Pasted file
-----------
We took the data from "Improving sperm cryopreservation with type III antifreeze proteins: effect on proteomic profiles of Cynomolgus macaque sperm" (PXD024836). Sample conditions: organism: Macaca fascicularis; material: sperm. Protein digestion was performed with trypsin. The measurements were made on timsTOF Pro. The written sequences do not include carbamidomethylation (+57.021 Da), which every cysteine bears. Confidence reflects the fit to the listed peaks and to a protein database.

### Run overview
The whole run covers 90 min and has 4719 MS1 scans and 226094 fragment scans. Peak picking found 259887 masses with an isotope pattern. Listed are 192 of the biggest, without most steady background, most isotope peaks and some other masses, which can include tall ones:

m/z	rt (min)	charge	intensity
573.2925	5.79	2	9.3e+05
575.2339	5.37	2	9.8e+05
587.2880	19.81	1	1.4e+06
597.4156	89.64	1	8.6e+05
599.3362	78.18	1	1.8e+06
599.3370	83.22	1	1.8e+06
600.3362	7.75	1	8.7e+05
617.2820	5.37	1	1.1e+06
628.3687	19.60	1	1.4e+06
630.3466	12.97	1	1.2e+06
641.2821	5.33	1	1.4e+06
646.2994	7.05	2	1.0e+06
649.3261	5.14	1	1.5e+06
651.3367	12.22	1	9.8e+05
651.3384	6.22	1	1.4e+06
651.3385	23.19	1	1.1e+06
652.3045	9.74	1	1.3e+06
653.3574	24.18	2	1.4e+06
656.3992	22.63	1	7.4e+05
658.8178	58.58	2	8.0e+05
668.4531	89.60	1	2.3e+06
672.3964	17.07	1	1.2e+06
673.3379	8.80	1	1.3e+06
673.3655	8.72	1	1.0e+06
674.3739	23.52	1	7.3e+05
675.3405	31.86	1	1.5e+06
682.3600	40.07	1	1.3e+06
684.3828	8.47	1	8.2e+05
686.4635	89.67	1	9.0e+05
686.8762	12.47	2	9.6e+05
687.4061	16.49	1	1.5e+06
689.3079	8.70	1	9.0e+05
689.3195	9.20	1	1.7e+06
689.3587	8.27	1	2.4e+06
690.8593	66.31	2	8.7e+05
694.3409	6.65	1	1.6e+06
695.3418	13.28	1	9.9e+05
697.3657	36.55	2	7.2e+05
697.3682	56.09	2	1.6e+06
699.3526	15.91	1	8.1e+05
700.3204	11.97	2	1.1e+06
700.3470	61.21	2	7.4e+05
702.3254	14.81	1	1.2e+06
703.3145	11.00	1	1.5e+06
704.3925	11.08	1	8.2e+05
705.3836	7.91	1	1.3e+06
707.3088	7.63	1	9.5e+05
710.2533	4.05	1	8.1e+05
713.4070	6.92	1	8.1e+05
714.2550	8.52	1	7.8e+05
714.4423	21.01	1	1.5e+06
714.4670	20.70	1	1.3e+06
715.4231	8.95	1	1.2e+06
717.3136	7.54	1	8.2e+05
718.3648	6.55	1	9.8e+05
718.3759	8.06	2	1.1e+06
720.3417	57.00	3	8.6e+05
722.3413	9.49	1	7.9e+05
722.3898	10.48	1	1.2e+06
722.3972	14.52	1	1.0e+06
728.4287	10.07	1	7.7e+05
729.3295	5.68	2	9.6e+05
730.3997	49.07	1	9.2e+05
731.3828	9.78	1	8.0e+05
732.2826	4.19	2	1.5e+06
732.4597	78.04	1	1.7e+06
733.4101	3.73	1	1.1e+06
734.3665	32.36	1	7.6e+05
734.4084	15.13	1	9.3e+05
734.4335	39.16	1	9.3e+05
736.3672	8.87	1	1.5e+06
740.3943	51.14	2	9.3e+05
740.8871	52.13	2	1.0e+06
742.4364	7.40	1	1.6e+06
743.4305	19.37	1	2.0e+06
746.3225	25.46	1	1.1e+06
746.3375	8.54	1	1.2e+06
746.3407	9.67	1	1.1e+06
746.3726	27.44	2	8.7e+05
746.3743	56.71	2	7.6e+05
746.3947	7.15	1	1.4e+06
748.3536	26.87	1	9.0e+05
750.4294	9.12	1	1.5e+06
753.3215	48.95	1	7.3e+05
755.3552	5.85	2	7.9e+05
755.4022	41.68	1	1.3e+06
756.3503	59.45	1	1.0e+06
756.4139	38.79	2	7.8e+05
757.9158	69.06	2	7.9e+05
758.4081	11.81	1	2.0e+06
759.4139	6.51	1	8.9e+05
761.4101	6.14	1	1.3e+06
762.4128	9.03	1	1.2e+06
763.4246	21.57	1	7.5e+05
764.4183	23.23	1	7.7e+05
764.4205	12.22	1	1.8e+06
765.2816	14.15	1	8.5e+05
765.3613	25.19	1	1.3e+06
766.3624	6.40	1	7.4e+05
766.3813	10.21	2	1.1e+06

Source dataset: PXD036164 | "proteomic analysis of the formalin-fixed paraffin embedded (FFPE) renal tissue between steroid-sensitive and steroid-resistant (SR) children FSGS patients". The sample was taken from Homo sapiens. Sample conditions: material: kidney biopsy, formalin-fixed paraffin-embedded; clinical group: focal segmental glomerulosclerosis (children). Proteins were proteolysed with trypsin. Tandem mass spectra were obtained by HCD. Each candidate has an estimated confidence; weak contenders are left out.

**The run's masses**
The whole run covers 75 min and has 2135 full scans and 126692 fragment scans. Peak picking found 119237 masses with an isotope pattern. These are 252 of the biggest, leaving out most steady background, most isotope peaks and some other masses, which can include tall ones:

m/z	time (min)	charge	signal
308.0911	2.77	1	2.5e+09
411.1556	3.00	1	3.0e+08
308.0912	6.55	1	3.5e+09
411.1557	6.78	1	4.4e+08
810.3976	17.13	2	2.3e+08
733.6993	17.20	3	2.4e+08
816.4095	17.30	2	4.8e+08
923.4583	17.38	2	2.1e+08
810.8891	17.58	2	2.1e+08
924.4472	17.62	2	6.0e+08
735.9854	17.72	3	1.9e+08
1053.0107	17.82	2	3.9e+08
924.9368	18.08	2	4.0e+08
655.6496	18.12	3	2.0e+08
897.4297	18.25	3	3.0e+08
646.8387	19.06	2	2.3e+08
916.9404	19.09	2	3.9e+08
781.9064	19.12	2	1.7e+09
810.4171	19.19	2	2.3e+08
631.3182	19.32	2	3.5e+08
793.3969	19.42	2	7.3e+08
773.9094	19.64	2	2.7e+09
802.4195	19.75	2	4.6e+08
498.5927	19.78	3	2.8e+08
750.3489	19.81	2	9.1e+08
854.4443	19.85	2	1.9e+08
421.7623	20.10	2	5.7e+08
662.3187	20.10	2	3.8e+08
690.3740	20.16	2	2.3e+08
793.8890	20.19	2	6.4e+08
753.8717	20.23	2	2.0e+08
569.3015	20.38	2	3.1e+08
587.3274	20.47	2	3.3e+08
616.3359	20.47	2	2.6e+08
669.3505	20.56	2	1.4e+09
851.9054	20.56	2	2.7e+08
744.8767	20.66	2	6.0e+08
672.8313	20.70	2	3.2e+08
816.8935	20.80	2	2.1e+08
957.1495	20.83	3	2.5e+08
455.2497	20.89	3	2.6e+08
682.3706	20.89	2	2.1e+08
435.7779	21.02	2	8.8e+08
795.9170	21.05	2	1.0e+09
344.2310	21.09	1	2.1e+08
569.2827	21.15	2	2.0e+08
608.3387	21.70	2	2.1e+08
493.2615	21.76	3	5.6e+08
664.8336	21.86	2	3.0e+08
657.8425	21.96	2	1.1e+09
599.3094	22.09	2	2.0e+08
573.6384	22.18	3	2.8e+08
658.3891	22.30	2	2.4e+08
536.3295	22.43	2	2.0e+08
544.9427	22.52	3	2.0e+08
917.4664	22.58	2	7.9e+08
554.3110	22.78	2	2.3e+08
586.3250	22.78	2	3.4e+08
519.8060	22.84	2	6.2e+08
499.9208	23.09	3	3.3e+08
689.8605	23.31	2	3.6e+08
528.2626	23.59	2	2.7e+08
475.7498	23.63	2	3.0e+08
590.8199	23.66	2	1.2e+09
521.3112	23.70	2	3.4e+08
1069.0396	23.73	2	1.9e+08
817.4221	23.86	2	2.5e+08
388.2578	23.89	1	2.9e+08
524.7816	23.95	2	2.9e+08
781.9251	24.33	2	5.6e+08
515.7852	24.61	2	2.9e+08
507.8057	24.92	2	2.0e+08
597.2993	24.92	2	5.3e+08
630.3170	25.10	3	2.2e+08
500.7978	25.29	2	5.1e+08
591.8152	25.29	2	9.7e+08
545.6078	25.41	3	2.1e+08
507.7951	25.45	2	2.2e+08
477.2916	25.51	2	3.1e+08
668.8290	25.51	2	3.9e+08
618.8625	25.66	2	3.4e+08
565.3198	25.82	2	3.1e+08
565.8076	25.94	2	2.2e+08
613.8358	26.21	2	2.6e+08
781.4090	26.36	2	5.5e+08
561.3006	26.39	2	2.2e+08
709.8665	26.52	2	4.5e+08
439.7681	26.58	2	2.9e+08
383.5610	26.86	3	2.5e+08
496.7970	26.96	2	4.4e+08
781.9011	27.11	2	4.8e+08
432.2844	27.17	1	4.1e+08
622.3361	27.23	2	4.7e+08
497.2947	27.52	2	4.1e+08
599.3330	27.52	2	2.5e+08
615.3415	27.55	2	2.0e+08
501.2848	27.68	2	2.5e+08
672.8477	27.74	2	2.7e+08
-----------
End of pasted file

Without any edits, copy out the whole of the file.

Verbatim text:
We took the data from "Improving sperm cryopreservation with type III antifreeze proteins: effect on proteomic profiles of Cynomolgus macaque sperm" (PXD024836). Sample conditions: organism: Macaca fascicularis; material: sperm. Protein digestion was performed with trypsin. The measurements were made on timsTOF Pro. The written sequences do not include carbamidomethylation (+57.021 Da), which every cysteine bears. Confidence reflects the fit to the listed peaks and to a protein database.

### Run overview
The whole run covers 90 min and has 4719 MS1 scans and 226094 fragment scans. Peak picking found 259887 masses with an isotope pattern. Listed are 192 of the biggest, without most steady background, most isotope peaks and some other masses, which can include tall ones:

m/z	rt (min)	charge	intensity
573.2925	5.79	2	9.3e+05
575.2339	5.37	2	9.8e+05
587.2880	19.81	1	1.4e+06
597.4156	89.64	1	8.6e+05
599.3362	78.18	1	1.8e+06
599.3370	83.22	1	1.8e+06
600.3362	7.75	1	8.7e+05
617.2820	5.37	1	1.1e+06
628.3687	19.60	1	1.4e+06
630.3466	12.97	1	1.2e+06
641.2821	5.33	1	1.4e+06
646.2994	7.05	2	1.0e+06
649.3261	5.14	1	1.5e+06
651.3367	12.22	1	9.8e+05
651.3384	6.22	1	1.4e+06
651.3385	23.19	1	1.1e+06
652.3045	9.74	1	1.3e+06
653.3574	24.18	2	1.4e+06
656.3992	22.63	1	7.4e+05
658.8178	58.58	2	8.0e+05
668.4531	89.60	1	2.3e+06
672.3964	17.07	1	1.2e+06
673.3379	8.80	1	1.3e+06
673.3655	8.72	1	1.0e+06
674.3739	23.52	1	7.3e+05
675.3405	31.86	1	1.5e+06
682.3600	40.07	1	1.3e+06
684.3828	8.47	1	8.2e+05
686.4635	89.67	1	9.0e+05
686.8762	12.47	2	9.6e+05
687.4061	16.49	1	1.5e+06
689.3079	8.70	1	9.0e+05
689.3195	9.20	1	1.7e+06
689.3587	8.27	1	2.4e+06
690.8593	66.31	2	8.7e+05
694.3409	6.65	1	1.6e+06
695.3418	13.28	1	9.9e+05
697.3657	36.55	2	7.2e+05
697.3682	56.09	2	1.6e+06
699.3526	15.91	1	8.1e+05
700.3204	11.97	2	1.1e+06
700.3470	61.21	2	7.4e+05
702.3254	14.81	1	1.2e+06
703.3145	11.00	1	1.5e+06
704.3925	11.08	1	8.2e+05
705.3836	7.91	1	1.3e+06
707.3088	7.63	1	9.5e+05
710.2533	4.05	1	8.1e+05
713.4070	6.92	1	8.1e+05
714.2550	8.52	1	7.8e+05
714.4423	21.01	1	1.5e+06
714.4670	20.70	1	1.3e+06
715.4231	8.95	1	1.2e+06
717.3136	7.54	1	8.2e+05
718.3648	6.55	1	9.8e+05
718.3759	8.06	2	1.1e+06
720.3417	57.00	3	8.6e+05
722.3413	9.49	1	7.9e+05
722.3898	10.48	1	1.2e+06
722.3972	14.52	1	1.0e+06
728.4287	10.07	1	7.7e+05
729.3295	5.68	2	9.6e+05
730.3997	49.07	1	9.2e+05
731.3828	9.78	1	8.0e+05
732.2826	4.19	2	1.5e+06
732.4597	78.04	1	1.7e+06
733.4101	3.73	1	1.1e+06
734.3665	32.36	1	7.6e+05
734.4084	15.13	1	9.3e+05
734.4335	39.16	1	9.3e+05
736.3672	8.87	1	1.5e+06
740.3943	51.14	2	9.3e+05
740.8871	52.13	2	1.0e+06
742.4364	7.40	1	1.6e+06
743.4305	19.37	1	2.0e+06
746.3225	25.46	1	1.1e+06
746.3375	8.54	1	1.2e+06
746.3407	9.67	1	1.1e+06
746.3726	27.44	2	8.7e+05
746.3743	56.71	2	7.6e+05
746.3947	7.15	1	1.4e+06
748.3536	26.87	1	9.0e+05
750.4294	9.12	1	1.5e+06
753.3215	48.95	1	7.3e+05
755.3552	5.85	2	7.9e+05
755.4022	41.68	1	1.3e+06
756.3503	59.45	1	1.0e+06
756.4139	38.79	2	7.8e+05
757.9158	69.06	2	7.9e+05
758.4081	11.81	1	2.0e+06
759.4139	6.51	1	8.9e+05
761.4101	6.14	1	1.3e+06
762.4128	9.03	1	1.2e+06
763.4246	21.57	1	7.5e+05
764.4183	23.23	1	7.7e+05
764.4205	12.22	1	1.8e+06
765.2816	14.15	1	8.5e+05
765.3613	25.19	1	1.3e+06
766.3624	6.40	1	7.4e+05
766.3813	10.21	2	1.1e+06

Source dataset: PXD036164 | "proteomic analysis of the formalin-fixed paraffin embedded (FFPE) renal tissue between steroid-sensitive and steroid-resistant (SR) children FSGS patients". The sample was taken from Homo sapiens. Sample conditions: material: kidney biopsy, formalin-fixed paraffin-embedded; clinical group: focal segmental glomerulosclerosis (children). Proteins were proteolysed with trypsin. Tandem mass spectra were obtained by HCD. Each candidate has an estimated confidence; weak contenders are left out.

**The run's masses**
The whole run covers 75 min and has 2135 full scans and 126692 fragment scans. Peak picking found 119237 masses with an isotope pattern. These are 252 of the biggest, leaving out most steady background, most isotope peaks and some other masses, which can include tall ones:

m/z	time (min)	charge	signal
308.0911	2.77	1	2.5e+09
411.1556	3.00	1	3.0e+08
308.0912	6.55	1	3.5e+09
411.1557	6.78	1	4.4e+08
810.3976	17.13	2	2.3e+08
733.6993	17.20	3	2.4e+08
816.4095	17.30	2	4.8e+08
923.4583	17.38	2	2.1e+08
810.8891	17.58	2	2.1e+08
924.4472	17.62	2	6.0e+08
735.9854	17.72	3	1.9e+08
1053.0107	17.82	2	3.9e+08
924.9368	18.08	2	4.0e+08
655.6496	18.12	3	2.0e+08
897.4297	18.25	3	3.0e+08
646.8387	19.06	2	2.3e+08
916.9404	19.09	2	3.9e+08
781.9064	19.12	2	1.7e+09
810.4171	19.19	2	2.3e+08
631.3182	19.32	2	3.5e+08
793.3969	19.42	2	7.3e+08
773.9094	19.64	2	2.7e+09
802.4195	19.75	2	4.6e+08
498.5927	19.78	3	2.8e+08
750.3489	19.81	2	9.1e+08
854.4443	19.85	2	1.9e+08
421.7623	20.10	2	5.7e+08
662.3187	20.10	2	3.8e+08
690.3740	20.16	2	2.3e+08
793.8890	20.19	2	6.4e+08
753.8717	20.23	2	2.0e+08
569.3015	20.38	2	3.1e+08
587.3274	20.47	2	3.3e+08
616.3359	20.47	2	2.6e+08
669.3505	20.56	2	1.4e+09
851.9054	20.56	2	2.7e+08
744.8767	20.66	2	6.0e+08
672.8313	20.70	2	3.2e+08
816.8935	20.80	2	2.1e+08
957.1495	20.83	3	2.5e+08
455.2497	20.89	3	2.6e+08
682.3706	20.89	2	2.1e+08
435.7779	21.02	2	8.8e+08
795.9170	21.05	2	1.0e+09
344.2310	21.09	1	2.1e+08
569.2827	21.15	2	2.0e+08
608.3387	21.70	2	2.1e+08
493.2615	21.76	3	5.6e+08
664.8336	21.86	2	3.0e+08
657.8425	21.96	2	1.1e+09
599.3094	22.09	2	2.0e+08
573.6384	22.18	3	2.8e+08
658.3891	22.30	2	2.4e+08
536.3295	22.43	2	2.0e+08
544.9427	22.52	3	2.0e+08
917.4664	22.58	2	7.9e+08
554.3110	22.78	2	2.3e+08
586.3250	22.78	2	3.4e+08
519.8060	22.84	2	6.2e+08
499.9208	23.09	3	3.3e+08
689.8605	23.31	2	3.6e+08
528.2626	23.59	2	2.7e+08
475.7498	23.63	2	3.0e+08
590.8199	23.66	2	1.2e+09
521.3112	23.70	2	3.4e+08
1069.0396	23.73	2	1.9e+08
817.4221	23.86	2	2.5e+08
388.2578	23.89	1	2.9e+08
524.7816	23.95	2	2.9e+08
781.9251	24.33	2	5.6e+08
515.7852	24.61	2	2.9e+08
507.8057	24.92	2	2.0e+08
597.2993	24.92	2	5.3e+08
630.3170	25.10	3	2.2e+08
500.7978	25.29	2	5.1e+08
591.8152	25.29	2	9.7e+08
545.6078	25.41	3	2.1e+08
507.7951	25.45	2	2.2e+08
477.2916	25.51	2	3.1e+08
668.8290	25.51	2	3.9e+08
618.8625	25.66	2	3.4e+08
565.3198	25.82	2	3.1e+08
565.8076	25.94	2	2.2e+08
613.8358	26.21	2	2.6e+08
781.4090	26.36	2	5.5e+08
561.3006	26.39	2	2.2e+08
709.8665	26.52	2	4.5e+08
439.7681	26.58	2	2.9e+08
383.5610	26.86	3	2.5e+08
496.7970	26.96	2	4.4e+08
781.9011	27.11	2	4.8e+08
432.2844	27.17	1	4.1e+08
622.3361	27.23	2	4.7e+08
497.2947	27.52	2	4.1e+08
599.3330	27.52	2	2.5e+08
615.3415	27.55	2	2.0e+08
501.2848	27.68	2	2.5e+08
672.8477	27.74	2	2.7e+08